SINGAPORE - India should consider greater economic integration with South-east Asia to unlock the country's vast potential, Deputy Prime Minister Heng Swee Keat said on Wednesday (Aug 11).
He highlighted that the region and India have many complementary strengths, adding that the jurisdictions should build on these to restore connectivity and enhance supply chains in the post-pandemic era.
"India has an important role to play in contributing to the diversification of the global supply chain and making it more resilient," said Mr Heng.
"Indian companies have the capability, scale and resources to serve more than just its domestic market, huge as it is."
He was speaking at the opening session of the Confederation of Indian Industry (CII) annual meeting, which was held virtually.
The session was moderated by Dr Naushad Forbes, co-chairman of India-headquartered engineering firm Forbes Marshall and former president of CII.
Mr Heng said it is important for Asean and India to enhance digital connectivity, and reiterated that the door remains open for India to join the Regional Comprehensive Economic Partnership (RCEP) when the country is ready.
The RCEP came into force last November, with Singapore ratifying the agreement in April this year. India pulled out of the partnership in 2019.
The RCEP, which is the world's largest trade pact, involves all 10 Asean members and key partners Australia, China, Japan, New Zealand and South Korea.
Mr Heng noted that Singapore is keen to partner India to better integrate their digital economies and collaborate in new areas like fintech and sustainability.
"As more activities go digital as a result of the pandemic, there is even greater impetus to accelerate our efforts to integrate our digital realms, and enable the more seamless flow of data, services and payments," he said.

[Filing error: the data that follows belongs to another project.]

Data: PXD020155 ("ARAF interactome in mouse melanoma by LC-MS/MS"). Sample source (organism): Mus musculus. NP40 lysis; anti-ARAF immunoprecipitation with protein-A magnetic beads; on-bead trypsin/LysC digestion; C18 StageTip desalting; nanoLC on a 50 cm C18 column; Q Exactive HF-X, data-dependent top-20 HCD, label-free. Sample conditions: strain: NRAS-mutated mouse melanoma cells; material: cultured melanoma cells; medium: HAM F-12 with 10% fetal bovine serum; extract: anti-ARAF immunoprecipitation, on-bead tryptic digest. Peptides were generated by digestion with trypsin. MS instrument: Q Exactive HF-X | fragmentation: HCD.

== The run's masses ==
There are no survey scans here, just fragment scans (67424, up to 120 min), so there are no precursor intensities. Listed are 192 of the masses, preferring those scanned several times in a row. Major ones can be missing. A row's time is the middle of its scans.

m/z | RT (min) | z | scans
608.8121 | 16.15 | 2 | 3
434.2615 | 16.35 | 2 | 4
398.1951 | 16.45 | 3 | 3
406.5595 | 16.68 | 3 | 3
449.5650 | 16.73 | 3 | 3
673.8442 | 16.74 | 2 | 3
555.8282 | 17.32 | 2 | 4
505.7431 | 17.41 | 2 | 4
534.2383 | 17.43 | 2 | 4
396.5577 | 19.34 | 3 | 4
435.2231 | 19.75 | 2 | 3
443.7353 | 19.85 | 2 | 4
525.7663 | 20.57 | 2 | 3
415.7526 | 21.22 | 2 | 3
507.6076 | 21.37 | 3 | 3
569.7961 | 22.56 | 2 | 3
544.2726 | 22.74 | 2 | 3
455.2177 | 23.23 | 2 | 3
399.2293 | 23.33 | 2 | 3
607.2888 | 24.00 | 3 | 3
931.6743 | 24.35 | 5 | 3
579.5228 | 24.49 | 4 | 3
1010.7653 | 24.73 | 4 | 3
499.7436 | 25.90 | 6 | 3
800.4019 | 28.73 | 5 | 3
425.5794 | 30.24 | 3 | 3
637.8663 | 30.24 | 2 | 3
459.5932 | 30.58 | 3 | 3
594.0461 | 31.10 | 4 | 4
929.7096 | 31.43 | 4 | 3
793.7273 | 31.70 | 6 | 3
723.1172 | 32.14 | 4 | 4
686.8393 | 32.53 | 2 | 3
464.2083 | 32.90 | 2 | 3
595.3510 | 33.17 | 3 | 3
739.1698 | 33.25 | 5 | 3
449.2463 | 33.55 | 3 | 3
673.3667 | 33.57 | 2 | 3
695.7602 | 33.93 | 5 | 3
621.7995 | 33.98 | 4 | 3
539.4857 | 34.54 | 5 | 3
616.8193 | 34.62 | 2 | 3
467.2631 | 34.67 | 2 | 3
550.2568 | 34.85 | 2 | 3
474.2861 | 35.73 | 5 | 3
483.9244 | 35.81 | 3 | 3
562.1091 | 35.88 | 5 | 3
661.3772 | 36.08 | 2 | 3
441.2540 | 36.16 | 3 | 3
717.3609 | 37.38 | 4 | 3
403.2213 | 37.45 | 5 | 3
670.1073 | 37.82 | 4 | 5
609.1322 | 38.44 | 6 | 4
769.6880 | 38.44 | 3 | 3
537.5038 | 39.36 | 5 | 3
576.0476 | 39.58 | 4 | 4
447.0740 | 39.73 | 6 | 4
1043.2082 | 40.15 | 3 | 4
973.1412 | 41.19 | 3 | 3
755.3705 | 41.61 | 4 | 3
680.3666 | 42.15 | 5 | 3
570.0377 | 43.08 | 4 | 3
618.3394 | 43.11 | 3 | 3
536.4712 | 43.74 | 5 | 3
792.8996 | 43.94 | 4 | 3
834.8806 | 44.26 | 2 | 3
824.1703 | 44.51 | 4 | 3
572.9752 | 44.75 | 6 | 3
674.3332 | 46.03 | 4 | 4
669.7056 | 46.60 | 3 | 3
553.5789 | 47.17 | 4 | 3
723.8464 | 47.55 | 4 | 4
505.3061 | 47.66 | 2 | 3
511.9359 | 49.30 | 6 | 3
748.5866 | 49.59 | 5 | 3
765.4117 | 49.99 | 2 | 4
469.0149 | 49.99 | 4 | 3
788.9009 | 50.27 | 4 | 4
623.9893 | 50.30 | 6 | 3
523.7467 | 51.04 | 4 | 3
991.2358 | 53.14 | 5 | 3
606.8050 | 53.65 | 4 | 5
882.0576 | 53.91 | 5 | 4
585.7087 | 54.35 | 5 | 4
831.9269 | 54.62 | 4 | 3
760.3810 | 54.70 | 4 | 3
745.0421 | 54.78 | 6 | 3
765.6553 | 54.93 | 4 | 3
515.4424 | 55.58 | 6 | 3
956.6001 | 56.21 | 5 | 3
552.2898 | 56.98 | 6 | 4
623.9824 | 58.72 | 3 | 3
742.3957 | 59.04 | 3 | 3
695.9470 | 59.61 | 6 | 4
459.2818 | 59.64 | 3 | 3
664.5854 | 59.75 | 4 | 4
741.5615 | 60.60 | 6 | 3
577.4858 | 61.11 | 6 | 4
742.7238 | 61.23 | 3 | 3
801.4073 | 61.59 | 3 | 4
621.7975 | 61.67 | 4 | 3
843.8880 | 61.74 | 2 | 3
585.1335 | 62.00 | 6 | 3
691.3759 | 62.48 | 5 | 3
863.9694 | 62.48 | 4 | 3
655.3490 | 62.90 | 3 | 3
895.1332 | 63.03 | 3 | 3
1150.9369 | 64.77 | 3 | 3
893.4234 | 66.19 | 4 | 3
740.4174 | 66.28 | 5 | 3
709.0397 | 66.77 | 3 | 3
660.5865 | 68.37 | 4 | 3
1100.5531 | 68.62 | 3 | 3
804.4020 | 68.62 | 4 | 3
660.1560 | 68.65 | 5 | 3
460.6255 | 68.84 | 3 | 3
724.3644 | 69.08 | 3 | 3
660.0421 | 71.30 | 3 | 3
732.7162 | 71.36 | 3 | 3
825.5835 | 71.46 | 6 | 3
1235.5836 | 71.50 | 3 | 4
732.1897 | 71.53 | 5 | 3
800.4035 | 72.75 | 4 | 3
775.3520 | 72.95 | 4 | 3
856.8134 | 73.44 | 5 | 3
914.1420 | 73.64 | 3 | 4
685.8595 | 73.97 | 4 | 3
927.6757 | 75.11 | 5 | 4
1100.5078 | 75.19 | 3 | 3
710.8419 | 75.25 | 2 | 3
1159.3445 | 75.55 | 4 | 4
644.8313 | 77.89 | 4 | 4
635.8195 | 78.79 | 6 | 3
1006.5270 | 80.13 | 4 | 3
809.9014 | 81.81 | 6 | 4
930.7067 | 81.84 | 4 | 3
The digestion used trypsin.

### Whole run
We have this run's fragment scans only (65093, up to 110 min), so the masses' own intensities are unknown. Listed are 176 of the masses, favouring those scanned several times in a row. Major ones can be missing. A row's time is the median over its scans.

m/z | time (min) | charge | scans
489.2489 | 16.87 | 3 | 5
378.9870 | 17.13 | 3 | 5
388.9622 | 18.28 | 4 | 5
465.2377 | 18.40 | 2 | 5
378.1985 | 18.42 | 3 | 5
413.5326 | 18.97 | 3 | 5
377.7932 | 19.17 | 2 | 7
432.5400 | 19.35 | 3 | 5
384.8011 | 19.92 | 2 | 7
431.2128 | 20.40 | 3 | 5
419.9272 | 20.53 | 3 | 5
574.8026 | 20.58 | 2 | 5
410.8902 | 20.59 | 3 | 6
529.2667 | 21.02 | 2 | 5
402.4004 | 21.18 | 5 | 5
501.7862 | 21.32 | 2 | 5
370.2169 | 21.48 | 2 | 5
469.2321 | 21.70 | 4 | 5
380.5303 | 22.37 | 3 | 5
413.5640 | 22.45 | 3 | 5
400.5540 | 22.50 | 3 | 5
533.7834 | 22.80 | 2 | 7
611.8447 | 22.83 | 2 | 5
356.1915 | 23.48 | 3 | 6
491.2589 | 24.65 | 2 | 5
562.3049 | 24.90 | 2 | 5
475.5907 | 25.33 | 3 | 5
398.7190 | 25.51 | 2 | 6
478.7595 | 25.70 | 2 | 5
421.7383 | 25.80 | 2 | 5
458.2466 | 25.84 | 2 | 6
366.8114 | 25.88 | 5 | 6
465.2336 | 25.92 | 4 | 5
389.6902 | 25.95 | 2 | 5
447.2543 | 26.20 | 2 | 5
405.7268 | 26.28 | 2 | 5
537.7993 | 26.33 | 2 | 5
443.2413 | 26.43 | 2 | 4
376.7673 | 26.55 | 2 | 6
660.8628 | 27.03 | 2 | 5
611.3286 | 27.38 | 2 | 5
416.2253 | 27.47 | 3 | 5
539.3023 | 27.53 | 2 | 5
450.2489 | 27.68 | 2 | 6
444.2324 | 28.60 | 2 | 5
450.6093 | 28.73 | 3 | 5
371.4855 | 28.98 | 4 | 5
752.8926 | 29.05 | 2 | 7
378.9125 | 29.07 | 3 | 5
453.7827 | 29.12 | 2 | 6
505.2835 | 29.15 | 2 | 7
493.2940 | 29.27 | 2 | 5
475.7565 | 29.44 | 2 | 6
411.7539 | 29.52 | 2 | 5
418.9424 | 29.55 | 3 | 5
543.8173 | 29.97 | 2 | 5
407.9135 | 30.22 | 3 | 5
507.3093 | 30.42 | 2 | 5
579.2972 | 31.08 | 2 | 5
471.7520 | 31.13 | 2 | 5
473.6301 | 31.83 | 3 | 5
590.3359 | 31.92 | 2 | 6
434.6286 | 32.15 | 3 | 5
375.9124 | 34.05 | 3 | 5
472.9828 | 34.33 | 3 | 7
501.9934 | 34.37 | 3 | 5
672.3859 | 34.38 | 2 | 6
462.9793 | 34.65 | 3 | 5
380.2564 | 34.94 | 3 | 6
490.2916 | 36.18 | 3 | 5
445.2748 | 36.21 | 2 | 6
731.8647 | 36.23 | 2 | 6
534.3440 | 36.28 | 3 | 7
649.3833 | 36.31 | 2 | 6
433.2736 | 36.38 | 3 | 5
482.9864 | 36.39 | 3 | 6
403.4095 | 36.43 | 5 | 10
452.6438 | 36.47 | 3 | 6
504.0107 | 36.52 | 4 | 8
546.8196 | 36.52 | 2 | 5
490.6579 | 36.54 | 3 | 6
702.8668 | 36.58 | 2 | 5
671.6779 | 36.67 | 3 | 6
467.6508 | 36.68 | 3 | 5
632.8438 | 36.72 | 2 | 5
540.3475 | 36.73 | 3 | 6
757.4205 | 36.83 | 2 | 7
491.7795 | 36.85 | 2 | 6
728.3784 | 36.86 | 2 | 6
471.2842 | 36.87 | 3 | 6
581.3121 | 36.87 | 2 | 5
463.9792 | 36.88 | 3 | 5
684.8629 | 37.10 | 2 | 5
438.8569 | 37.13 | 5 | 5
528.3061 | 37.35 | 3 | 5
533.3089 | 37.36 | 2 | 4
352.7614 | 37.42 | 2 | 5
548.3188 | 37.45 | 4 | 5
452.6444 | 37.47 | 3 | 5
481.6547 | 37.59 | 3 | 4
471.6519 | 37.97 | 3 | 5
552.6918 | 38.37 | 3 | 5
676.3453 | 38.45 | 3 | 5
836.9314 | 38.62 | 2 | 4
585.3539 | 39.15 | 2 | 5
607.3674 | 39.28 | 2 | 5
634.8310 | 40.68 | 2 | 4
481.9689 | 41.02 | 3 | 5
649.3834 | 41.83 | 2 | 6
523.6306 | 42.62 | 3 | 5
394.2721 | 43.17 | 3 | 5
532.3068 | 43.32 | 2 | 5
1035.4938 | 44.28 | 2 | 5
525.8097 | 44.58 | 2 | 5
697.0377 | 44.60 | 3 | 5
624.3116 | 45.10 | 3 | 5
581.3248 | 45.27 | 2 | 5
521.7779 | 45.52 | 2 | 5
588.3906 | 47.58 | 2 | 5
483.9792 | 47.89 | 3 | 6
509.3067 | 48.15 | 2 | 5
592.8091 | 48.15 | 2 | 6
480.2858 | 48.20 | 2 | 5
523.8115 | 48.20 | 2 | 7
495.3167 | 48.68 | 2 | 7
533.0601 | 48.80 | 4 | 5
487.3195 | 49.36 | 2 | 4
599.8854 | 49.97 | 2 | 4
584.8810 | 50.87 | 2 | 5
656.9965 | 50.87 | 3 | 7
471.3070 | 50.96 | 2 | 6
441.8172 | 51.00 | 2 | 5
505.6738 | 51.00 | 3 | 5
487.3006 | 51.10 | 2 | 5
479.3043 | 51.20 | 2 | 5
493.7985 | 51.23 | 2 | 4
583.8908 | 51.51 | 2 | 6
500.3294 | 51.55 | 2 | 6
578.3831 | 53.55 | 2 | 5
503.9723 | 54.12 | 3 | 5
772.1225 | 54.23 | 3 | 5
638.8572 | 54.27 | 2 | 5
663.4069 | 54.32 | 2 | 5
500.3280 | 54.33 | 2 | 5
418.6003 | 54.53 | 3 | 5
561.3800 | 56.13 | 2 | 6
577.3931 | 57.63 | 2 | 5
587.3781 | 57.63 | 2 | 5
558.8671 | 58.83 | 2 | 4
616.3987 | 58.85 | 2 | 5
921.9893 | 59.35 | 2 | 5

One initiative is a partnership between Singapore's Nets and India's National Payments Corporation to facilitate offline and online merchant transactions.
Singapore is pursuing growth in urban solutions and agri-tech, with many opportunities that can be jointly explored by businesses in both nations, he added.
Mr Heng, who is also Coordinating Minister for Economic Policies, highlighted how India has made great strides to improve its business climate and attract foreign investments, rising to 63rd in the World Bank's Ease of Doing Business Index last year. It was ranked 142nd in 2014.
The improved regulatory climate has benefited Indian industries, including its tech sector. The country now has nearly 60 tech unicorns, or start-ups valued at over US$1 billion (S$1.36 billion), such as food delivery player Zomato and payments platform Pine Labs.
India's young population can translate into a significant demographic dividend if it can make the most of new opportunities and equip its people to take on these jobs, he said. "I look forward to the greater momentum for reform, innovation and human capital development in India."
Mr Heng noted that the India-Singapore Comprehensive Economic Cooperation Agreement (Ceca) has benefited the two countries since it was signed in 2005, with growth in bilateral trade.
Singapore has been India's largest source of foreign direct investments in recent years, and India's investment in the Republic has also increased.
The cooperation between the two countries was also reinforced when Covid-19 struck, Mr Heng said, with India keeping the supply chain for essential goods open and Singapore donating medical supplies during India's second wave of infections.
"As we seek to emerge from the pandemic and navigate towards a new normal, Singapore and India can build our strong relationship to even greater heights," he added.
The two-day annual meeting, which is expected to draw about 6,000 guests including India's political and business leaders as well as CII members and partners, ends on Thursday.